The Karma Free Diet
More than just vegeterianism: a way of eating that’s a form of meditation and worship.
by Visakha-devi dasi
Question: I’ve heard of diets that are fat-free, salt-free, cholesterol-free—but what’s a karma-free diet ?
Answer: The Sanskrit word karma means “action” or, more specifically, any material action that gives us a material reaction and thus binds us to the material world. So a karma-free diet is one that produces no material reaction; it’s a sinless diet
Question: You think people can sin just by eating?
Answer: Oh yes, definitely. Sinning means breaking nature’s laws (which are the laws of God). The cow eats grass and fodder, the tiger eats flesh, the rosebush gets nourishment from water and the minerals in the earth. These lower forms of life don’t sin; they follow nature’s laws automatically. But in human life we can transgress, bad karma, give us bad reactions—high blood pressure, high cholesterol in the blood, obesity, diabetes, cancer, heart attacks, psychological troubles, and so on. According to nature’s laws, food for humans should be made from milk products, vegetables, grains, and fruits—not meat, fish or eggs.
Question: So vegetarians are sinless in their eating ?
Answer: No, not necessarily. All living things have a soul. So, whether you kill a cow or pick a cauliflower, you’re killing. No doubt animals are higher on the evolutionary scale than plants, but killing is still killing, and it’s sinful.
Question: I know a lot of people who would argue with you about animals and plants having a soul.
Answer: They may argue, but how do they know? What is the symptom of the soul’s presence?
Answer: Yes, symptom. We can’t see the soul directly, because it’s a spiritual particle and a very small one at that. But we can understand that it’s present by its symptom—consciousness. Animals are conscious. They feel fear, pain, affection, and hunger, just as we do. And scientists have shown that plants are also conscious. They respond to sunlight, warmth, music ; they grow around obstacles. So by these symptoms we can understand that the soul is present within animals, people, and plants, but it’s covered in varying degrees.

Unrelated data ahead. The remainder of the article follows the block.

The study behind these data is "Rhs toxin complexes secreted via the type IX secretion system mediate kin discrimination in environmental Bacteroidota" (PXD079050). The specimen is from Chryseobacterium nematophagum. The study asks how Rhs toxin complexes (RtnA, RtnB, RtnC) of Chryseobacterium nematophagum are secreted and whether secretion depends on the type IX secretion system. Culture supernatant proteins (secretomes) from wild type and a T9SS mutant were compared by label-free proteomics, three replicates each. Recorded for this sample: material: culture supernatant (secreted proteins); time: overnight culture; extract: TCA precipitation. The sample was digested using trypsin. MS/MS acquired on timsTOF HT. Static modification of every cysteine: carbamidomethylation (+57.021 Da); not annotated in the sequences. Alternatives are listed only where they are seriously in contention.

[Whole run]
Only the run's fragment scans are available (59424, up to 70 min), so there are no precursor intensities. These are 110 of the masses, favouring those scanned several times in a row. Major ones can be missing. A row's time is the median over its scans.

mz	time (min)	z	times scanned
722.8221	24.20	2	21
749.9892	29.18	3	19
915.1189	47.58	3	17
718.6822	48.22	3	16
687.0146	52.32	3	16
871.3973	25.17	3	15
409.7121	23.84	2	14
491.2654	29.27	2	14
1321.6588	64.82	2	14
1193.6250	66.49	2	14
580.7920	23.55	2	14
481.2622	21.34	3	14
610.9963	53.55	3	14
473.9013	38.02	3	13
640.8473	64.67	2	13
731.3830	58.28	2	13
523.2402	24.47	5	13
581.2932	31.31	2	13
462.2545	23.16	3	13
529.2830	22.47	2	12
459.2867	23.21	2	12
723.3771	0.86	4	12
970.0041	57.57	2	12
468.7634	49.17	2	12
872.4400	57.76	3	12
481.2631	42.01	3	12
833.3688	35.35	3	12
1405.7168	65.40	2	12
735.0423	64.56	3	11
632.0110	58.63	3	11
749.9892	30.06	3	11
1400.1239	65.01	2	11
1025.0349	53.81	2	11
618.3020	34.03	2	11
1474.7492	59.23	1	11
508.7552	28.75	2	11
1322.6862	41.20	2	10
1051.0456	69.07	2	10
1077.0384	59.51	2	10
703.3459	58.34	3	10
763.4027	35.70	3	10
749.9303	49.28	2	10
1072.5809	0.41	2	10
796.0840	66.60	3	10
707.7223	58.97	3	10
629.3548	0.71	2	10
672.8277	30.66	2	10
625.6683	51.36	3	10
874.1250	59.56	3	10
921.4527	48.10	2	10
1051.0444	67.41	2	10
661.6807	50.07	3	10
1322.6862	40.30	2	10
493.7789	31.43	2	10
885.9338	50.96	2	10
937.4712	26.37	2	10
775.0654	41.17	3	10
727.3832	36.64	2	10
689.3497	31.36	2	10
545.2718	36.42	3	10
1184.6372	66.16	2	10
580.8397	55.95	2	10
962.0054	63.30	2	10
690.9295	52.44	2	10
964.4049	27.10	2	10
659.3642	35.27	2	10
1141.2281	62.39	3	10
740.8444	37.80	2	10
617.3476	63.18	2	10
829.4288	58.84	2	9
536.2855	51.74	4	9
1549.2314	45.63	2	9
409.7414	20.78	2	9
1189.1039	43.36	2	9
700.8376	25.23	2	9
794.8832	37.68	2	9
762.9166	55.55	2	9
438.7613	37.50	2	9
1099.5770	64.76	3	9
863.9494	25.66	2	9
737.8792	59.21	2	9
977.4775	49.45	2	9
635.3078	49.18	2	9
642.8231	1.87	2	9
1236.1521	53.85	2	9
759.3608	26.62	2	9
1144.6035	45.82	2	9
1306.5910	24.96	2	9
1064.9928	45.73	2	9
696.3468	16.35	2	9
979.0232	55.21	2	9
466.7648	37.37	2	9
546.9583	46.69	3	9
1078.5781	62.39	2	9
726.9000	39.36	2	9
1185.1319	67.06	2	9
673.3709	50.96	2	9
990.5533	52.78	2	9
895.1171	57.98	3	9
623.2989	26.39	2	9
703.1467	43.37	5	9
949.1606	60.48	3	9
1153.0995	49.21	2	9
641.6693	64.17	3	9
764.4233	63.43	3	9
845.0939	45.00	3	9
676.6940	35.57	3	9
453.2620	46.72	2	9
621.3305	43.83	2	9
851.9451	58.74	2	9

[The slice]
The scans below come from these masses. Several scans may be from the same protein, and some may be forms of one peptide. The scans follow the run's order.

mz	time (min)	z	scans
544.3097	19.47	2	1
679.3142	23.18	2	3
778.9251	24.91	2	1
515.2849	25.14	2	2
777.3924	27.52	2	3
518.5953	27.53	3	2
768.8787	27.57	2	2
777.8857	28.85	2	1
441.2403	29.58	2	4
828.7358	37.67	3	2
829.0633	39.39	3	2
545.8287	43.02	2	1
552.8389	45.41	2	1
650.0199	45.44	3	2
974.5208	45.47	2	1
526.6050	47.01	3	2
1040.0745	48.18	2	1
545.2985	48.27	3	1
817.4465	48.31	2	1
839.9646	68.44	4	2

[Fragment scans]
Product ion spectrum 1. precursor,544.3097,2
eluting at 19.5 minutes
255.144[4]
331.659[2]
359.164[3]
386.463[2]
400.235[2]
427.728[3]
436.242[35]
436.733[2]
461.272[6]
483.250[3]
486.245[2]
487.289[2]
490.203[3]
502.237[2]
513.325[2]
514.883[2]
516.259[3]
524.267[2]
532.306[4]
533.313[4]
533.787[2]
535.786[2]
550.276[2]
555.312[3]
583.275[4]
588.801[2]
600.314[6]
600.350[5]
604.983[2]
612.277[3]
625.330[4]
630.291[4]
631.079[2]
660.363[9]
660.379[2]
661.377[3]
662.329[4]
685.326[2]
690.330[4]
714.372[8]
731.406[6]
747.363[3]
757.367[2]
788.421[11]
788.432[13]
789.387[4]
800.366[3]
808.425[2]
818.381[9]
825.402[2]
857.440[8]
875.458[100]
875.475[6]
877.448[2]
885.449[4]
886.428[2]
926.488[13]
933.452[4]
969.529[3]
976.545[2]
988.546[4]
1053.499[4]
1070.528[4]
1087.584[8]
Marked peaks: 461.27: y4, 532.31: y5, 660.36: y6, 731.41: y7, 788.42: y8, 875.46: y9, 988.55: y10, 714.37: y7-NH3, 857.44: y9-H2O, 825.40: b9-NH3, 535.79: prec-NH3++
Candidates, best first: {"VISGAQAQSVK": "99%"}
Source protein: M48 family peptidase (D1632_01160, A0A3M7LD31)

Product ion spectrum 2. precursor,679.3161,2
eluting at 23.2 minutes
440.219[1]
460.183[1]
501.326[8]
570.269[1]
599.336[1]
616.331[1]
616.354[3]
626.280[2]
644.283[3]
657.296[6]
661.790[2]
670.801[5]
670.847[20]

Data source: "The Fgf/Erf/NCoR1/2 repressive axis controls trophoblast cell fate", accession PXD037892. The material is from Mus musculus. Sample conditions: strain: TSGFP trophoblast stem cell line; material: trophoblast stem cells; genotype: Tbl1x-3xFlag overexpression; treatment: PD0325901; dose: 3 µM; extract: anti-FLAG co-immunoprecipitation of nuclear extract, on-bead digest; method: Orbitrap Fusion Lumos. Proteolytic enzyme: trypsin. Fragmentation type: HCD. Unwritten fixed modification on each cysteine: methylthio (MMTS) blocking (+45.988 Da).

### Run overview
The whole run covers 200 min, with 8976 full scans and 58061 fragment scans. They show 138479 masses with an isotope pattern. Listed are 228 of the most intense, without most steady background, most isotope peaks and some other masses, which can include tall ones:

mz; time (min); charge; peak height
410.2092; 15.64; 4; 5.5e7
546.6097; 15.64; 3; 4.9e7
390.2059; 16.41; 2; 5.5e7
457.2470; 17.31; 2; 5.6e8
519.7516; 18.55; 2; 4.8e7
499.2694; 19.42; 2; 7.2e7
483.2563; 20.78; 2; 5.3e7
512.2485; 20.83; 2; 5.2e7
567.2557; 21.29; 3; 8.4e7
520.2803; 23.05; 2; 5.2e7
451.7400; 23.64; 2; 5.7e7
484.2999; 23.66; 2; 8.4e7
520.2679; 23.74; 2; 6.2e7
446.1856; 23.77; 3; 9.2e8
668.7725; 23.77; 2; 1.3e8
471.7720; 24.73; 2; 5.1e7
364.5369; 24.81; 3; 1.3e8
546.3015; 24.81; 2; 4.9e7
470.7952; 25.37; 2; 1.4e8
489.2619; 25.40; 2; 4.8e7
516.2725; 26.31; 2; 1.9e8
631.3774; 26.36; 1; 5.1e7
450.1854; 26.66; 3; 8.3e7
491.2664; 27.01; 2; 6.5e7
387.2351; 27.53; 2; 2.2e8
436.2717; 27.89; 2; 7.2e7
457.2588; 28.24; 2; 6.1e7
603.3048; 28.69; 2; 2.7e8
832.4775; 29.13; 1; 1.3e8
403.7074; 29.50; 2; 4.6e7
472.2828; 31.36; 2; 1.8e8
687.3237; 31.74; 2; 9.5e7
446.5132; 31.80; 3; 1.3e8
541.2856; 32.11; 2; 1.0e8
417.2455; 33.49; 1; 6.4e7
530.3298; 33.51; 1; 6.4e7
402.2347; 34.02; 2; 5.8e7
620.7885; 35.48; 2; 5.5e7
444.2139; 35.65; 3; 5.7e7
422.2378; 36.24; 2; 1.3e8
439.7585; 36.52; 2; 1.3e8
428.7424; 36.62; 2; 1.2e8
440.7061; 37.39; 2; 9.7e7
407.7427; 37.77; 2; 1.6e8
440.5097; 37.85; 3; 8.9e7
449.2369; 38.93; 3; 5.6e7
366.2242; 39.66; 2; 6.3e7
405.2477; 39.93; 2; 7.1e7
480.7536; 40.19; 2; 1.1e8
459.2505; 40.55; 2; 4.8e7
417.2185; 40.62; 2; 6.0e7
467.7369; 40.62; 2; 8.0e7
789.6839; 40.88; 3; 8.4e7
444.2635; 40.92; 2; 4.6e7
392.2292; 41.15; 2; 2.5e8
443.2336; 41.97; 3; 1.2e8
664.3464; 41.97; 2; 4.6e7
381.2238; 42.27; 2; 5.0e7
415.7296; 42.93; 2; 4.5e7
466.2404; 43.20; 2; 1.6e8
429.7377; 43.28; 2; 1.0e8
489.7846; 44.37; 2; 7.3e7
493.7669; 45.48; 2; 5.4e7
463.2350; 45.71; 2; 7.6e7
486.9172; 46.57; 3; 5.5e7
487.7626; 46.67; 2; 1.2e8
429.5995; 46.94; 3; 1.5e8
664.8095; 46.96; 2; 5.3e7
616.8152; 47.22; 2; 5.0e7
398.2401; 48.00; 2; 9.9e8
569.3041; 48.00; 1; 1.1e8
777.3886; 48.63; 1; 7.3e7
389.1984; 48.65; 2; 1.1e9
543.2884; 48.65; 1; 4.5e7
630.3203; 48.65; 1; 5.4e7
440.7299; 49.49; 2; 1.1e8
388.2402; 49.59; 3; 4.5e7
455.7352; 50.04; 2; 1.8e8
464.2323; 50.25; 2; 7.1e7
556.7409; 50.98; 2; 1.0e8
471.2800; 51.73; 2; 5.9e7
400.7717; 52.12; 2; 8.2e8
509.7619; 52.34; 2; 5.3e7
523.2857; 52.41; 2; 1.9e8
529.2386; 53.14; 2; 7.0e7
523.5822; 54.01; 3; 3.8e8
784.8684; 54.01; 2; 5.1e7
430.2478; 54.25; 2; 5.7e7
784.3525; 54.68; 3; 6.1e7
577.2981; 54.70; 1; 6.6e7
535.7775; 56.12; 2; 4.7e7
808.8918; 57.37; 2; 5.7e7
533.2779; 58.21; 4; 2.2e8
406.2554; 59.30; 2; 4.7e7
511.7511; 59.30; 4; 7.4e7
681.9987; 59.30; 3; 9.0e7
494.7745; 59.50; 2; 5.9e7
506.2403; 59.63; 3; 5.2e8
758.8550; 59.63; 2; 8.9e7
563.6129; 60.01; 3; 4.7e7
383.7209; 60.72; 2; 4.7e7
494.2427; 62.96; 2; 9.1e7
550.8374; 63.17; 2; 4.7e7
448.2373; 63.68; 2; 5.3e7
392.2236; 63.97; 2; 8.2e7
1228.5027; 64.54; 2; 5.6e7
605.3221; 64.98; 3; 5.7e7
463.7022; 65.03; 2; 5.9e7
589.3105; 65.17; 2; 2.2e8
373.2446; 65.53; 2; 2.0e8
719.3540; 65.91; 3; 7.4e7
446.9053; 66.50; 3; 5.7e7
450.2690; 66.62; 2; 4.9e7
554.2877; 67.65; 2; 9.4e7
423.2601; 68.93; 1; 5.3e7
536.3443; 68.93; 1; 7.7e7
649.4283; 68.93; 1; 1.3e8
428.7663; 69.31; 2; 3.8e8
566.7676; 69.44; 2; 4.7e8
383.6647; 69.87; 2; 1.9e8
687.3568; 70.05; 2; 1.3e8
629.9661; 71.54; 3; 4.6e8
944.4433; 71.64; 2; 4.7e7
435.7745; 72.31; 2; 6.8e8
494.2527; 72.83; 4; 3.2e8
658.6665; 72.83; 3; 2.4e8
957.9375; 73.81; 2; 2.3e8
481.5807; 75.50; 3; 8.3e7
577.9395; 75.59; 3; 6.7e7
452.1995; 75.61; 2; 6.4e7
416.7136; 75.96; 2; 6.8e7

Question: So if vegetarians are killing plants for their food and nonvegetarians are killing animals for their food, they’re both sinful, right?
Answer: Right. But vegetarians have a better chance for making spiritual advancement.
Question: Why is that?
Answer: Because eating meat makes one merciless and hardhearted. It’s much easier for a vegeterian to understand spiritual concepts and follow spiritual practices.
Question: But I don’t exactly understand. You said that both plants and animals have a soul and that killing them is sinful—bad karma. So what’s the idea of a karma-free diet? You’re also killing the vegetables you eat.
Answer: Yes we are. By nature’s laws, one living entity is food for another. Just to exist you must kill. But a devotee collects the fruits, grains, and other foods that Krsna likes, cooks them in a particular way, and offers them to krsna with love and devotion. When Krsna accepts such an offering, He also accepts whatever sinful reactions were incured in preparing the food. Then there’s no karmic reaction when we eat it. On the contrary, we become purified by eating prasadam, food that’s been offered to Lord Krsna.